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the various and sundry creations of sylvus tarn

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cropIt's not just artists that like to be helpful!

Why yes, I am going to write about vacuum cleaners. It's my blog and I can write what I wanna. (Yeah, the wizard picked up the Scalzi top tier bundle, even though we already have most of the books, one we didn't was his collection Your Hate Mail will be Graded, aaaaaaaand evidently, though we both started our websites at roughly the same time, I didn't discover Whatever after a lot of these were written, even though it's been a favourite for years.

And wow, he's changed in interesting ways, mostly—I'd say—in the ‘yanno, life's too short to waste my time arguing with ijits’ kinda way. Though I would like to know whether he still feels Dubya is the top contender for worst 21st ca president, or whether that orange guy supercedes him. I mean, by Scalzi's lights, Dubya succeeded in overturning an election, whereas TFG only attempted it; otoh, Orange, with his vaccine denial, has gotta be responsible for more deaths, right? I'm really not jaqing off, I'd be honestly interested.)



cropYesterday, as a treat for doing all the items on my list of things to do, (something I accomplish on the order of 1–4x/yr, mebbe?) I settled in for a deliciously long plagiarism video by one of my favourite youtubers, HBomberguy. I watched the nearly 4 hour epic in one go, but it's helpfully marked in chapters, and has a quite natural division point at the half way mark. Or you can watch this 20 minute out-take to get the general flavour, if not the righteous fury Brewis brings to the table.

Two things really stood out to me, or mebbe three:

1. as an aside, HBomb told a story about riding with some much-bigger-names in the video-logger world than him in a uber, going to a conference about their profession. He made a clever, relevant joke, and $Bigger said casually, ‘I'll have that’ and tweeted the joke to her following as her own, without credit. Bomb was a bit steamed, but didn't feel getting into a war with her much bigger following was worth the pain.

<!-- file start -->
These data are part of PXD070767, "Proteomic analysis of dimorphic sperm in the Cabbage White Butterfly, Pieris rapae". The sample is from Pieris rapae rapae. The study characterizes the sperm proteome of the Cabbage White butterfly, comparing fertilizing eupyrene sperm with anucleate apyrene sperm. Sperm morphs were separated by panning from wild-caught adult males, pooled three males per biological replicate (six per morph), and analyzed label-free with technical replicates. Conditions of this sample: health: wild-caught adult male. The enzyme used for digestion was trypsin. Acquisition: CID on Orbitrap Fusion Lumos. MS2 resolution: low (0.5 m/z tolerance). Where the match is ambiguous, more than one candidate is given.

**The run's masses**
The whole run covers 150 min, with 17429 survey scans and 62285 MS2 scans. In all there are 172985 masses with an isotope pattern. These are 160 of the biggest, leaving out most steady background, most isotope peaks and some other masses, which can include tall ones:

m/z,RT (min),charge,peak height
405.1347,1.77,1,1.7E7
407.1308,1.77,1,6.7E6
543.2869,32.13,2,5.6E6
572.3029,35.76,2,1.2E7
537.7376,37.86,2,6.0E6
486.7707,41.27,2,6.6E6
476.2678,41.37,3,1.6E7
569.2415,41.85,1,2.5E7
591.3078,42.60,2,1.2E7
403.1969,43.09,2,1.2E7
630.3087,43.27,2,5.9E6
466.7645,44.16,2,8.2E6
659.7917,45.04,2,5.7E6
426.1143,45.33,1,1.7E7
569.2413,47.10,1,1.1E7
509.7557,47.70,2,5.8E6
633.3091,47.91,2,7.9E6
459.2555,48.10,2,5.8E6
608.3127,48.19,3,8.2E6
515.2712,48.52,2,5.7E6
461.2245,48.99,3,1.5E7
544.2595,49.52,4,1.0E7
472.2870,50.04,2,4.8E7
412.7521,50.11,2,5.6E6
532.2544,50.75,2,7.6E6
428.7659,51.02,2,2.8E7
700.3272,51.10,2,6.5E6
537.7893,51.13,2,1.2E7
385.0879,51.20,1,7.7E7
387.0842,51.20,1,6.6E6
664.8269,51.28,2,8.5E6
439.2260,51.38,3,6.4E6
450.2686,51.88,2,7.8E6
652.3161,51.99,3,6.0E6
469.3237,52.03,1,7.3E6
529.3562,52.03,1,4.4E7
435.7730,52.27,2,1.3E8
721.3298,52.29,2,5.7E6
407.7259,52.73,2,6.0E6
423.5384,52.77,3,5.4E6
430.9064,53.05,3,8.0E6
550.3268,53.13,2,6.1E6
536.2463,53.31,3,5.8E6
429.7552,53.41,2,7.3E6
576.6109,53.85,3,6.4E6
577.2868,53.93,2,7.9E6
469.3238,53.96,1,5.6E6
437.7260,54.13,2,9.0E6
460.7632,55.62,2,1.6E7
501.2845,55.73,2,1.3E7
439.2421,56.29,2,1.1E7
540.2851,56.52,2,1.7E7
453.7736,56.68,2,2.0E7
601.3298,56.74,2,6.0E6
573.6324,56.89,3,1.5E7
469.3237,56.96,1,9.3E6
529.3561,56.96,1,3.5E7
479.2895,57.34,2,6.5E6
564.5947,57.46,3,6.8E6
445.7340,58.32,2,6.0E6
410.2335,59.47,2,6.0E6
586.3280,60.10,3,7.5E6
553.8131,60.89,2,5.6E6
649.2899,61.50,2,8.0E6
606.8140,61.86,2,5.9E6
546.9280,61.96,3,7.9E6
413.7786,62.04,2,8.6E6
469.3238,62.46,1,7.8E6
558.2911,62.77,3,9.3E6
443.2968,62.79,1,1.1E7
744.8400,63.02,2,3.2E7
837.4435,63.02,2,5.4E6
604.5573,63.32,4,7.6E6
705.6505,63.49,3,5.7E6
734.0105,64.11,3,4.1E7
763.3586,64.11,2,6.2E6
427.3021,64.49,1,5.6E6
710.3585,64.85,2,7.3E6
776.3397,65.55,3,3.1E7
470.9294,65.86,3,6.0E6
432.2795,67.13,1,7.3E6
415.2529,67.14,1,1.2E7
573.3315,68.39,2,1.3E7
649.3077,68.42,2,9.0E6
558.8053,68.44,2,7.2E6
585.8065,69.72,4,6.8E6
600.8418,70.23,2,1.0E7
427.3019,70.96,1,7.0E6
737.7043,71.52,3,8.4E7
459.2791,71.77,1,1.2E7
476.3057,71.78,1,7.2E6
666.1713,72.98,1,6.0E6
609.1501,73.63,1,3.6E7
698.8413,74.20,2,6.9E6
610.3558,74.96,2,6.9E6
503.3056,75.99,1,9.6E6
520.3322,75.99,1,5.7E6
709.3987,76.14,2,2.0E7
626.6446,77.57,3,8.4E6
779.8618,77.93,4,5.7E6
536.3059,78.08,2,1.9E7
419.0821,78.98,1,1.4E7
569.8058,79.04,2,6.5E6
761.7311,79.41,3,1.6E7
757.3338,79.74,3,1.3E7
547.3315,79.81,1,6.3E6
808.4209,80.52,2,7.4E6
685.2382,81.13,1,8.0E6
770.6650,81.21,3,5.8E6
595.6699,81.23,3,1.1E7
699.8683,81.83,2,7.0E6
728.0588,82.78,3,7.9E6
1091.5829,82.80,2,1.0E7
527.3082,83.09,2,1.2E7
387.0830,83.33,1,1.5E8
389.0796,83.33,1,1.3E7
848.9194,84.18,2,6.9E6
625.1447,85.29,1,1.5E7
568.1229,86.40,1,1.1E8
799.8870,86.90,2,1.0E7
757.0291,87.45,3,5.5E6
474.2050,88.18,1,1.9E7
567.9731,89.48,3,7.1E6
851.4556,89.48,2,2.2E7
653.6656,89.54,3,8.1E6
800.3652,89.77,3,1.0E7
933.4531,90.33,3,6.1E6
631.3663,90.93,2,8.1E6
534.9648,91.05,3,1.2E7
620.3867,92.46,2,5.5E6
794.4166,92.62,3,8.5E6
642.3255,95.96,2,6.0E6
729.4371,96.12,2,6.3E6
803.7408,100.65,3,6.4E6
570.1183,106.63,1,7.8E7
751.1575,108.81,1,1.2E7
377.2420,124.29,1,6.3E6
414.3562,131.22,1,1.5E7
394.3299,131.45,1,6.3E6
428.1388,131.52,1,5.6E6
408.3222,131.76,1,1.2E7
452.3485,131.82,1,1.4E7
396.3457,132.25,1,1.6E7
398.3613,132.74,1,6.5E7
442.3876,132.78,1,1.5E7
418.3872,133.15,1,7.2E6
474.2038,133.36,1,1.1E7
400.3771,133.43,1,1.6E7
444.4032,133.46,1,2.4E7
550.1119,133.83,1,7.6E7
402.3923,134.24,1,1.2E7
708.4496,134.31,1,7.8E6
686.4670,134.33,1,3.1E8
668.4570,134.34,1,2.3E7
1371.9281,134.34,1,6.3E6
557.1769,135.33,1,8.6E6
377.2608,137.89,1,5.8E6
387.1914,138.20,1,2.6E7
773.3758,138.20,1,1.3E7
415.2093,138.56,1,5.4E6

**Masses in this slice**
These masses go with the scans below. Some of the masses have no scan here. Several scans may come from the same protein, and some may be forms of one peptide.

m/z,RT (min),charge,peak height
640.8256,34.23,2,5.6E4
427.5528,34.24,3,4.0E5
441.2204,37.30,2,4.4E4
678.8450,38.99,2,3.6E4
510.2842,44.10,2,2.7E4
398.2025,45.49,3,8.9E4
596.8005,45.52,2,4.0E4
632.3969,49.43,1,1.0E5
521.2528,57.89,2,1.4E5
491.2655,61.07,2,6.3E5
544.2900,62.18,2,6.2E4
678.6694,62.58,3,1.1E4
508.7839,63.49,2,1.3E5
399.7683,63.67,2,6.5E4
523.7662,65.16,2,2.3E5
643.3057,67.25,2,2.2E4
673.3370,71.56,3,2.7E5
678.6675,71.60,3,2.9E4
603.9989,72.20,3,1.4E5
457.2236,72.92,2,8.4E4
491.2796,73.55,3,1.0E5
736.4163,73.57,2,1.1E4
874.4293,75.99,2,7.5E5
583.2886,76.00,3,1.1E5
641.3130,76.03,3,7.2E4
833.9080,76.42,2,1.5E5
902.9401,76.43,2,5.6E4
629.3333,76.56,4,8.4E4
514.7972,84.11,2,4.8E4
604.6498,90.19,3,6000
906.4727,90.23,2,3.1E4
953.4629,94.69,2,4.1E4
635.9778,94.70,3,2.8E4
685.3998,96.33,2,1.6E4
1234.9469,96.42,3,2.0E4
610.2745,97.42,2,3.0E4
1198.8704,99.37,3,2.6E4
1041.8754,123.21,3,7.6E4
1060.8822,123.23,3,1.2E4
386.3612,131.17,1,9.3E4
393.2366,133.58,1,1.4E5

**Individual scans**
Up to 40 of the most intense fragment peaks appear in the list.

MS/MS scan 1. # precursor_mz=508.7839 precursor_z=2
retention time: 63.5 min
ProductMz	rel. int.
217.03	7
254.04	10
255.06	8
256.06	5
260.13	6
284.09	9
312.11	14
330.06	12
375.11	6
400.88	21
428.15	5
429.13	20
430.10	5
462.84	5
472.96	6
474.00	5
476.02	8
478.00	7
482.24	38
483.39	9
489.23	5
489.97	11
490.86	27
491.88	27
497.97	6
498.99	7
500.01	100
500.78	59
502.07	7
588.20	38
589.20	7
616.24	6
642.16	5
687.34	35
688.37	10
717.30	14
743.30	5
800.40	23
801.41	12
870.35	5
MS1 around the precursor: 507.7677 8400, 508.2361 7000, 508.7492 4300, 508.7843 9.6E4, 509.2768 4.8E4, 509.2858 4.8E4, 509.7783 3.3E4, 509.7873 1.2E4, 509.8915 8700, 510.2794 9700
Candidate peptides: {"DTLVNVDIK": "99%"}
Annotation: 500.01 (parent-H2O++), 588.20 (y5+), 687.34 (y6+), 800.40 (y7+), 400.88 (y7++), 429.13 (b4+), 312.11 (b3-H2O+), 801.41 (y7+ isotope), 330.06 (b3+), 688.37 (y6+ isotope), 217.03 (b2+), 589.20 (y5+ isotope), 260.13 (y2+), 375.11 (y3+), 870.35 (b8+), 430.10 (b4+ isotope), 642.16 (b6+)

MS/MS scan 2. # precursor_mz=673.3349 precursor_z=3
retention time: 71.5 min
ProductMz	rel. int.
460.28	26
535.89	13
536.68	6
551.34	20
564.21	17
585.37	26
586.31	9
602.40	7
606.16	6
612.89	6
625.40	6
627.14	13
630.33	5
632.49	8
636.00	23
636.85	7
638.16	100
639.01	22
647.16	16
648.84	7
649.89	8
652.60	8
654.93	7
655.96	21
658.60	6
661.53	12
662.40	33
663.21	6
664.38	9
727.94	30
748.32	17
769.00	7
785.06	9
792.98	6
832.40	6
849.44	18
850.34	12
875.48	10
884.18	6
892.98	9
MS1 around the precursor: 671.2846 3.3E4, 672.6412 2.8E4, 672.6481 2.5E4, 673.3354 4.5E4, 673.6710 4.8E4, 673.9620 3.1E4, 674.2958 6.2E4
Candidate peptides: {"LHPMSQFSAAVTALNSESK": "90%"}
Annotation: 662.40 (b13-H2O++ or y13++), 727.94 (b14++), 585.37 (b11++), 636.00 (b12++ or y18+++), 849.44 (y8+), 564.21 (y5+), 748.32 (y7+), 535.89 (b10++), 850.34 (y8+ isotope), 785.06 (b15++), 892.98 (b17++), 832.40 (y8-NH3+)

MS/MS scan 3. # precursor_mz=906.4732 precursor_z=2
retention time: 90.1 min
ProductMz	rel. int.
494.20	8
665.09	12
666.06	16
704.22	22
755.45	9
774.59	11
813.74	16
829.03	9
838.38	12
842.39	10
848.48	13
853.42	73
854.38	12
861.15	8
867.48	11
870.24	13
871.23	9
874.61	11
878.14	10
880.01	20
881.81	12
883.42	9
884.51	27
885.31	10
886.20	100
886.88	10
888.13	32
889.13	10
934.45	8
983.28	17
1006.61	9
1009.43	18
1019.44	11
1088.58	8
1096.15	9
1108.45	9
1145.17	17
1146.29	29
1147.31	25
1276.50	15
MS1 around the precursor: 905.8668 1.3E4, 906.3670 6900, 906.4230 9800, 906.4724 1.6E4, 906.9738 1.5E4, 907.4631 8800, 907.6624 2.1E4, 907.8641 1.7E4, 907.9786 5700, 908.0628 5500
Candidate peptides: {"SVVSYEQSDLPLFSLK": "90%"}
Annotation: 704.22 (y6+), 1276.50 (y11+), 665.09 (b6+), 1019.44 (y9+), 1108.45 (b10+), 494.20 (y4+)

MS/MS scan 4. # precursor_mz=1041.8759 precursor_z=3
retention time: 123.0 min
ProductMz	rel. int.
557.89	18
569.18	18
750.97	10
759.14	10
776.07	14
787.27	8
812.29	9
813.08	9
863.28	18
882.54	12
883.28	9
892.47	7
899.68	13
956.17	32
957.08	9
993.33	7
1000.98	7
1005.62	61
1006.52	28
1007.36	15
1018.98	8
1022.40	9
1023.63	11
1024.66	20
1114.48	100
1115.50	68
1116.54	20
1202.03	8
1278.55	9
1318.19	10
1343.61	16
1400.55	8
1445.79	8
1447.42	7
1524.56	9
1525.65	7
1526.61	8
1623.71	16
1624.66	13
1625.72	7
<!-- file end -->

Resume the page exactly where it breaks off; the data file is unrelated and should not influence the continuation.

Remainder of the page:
cropLike the assortment of beads featured yesterday, this week's gonna be a grab-bag of various topics—yesterday, lampworking, today, gift-decorating, tomorrow, well, check in and see!

Speaking of various and sundry, f2tE expressed an interest in making linocuts together.

It's one of the many media I've always wanted to try but never got around to attempting. Now that the internet exists, my first step in researching something about which I'm ignorant is to hunt around and find someone into $whatever-topic and see what they have to say. (The biggest difficulty is filtering out all the links whose goal is merely to sell you something, as opposed to actually just teach you out of the goodness of their hearts. Fortunately, artists—genuinely passionate ones about their craft, anyway—tend to be generous souls who enjoy gaining converts to their particular discipline, and that, I can generally identify.)



cropWhoops, sorry about the no-posting last week, I was kinda busy, among other things, actually making beads. (Go me;)

So, ofc, it's times to clear out the odds and ends of linkies...

  • Last week was Thanksgiving, but for some it is a National Day of Mourning. Via bb, which has a bunch of links to explore.
  • John Oliver on the Israel-Hamas war. Yeah, there's something wrong when a comedian has the sharpest take on this ugly mess...
  • I guess Henry Kissinger didn't precisely foment strife in that region, but not, it seems, for want of trying. Via FTB.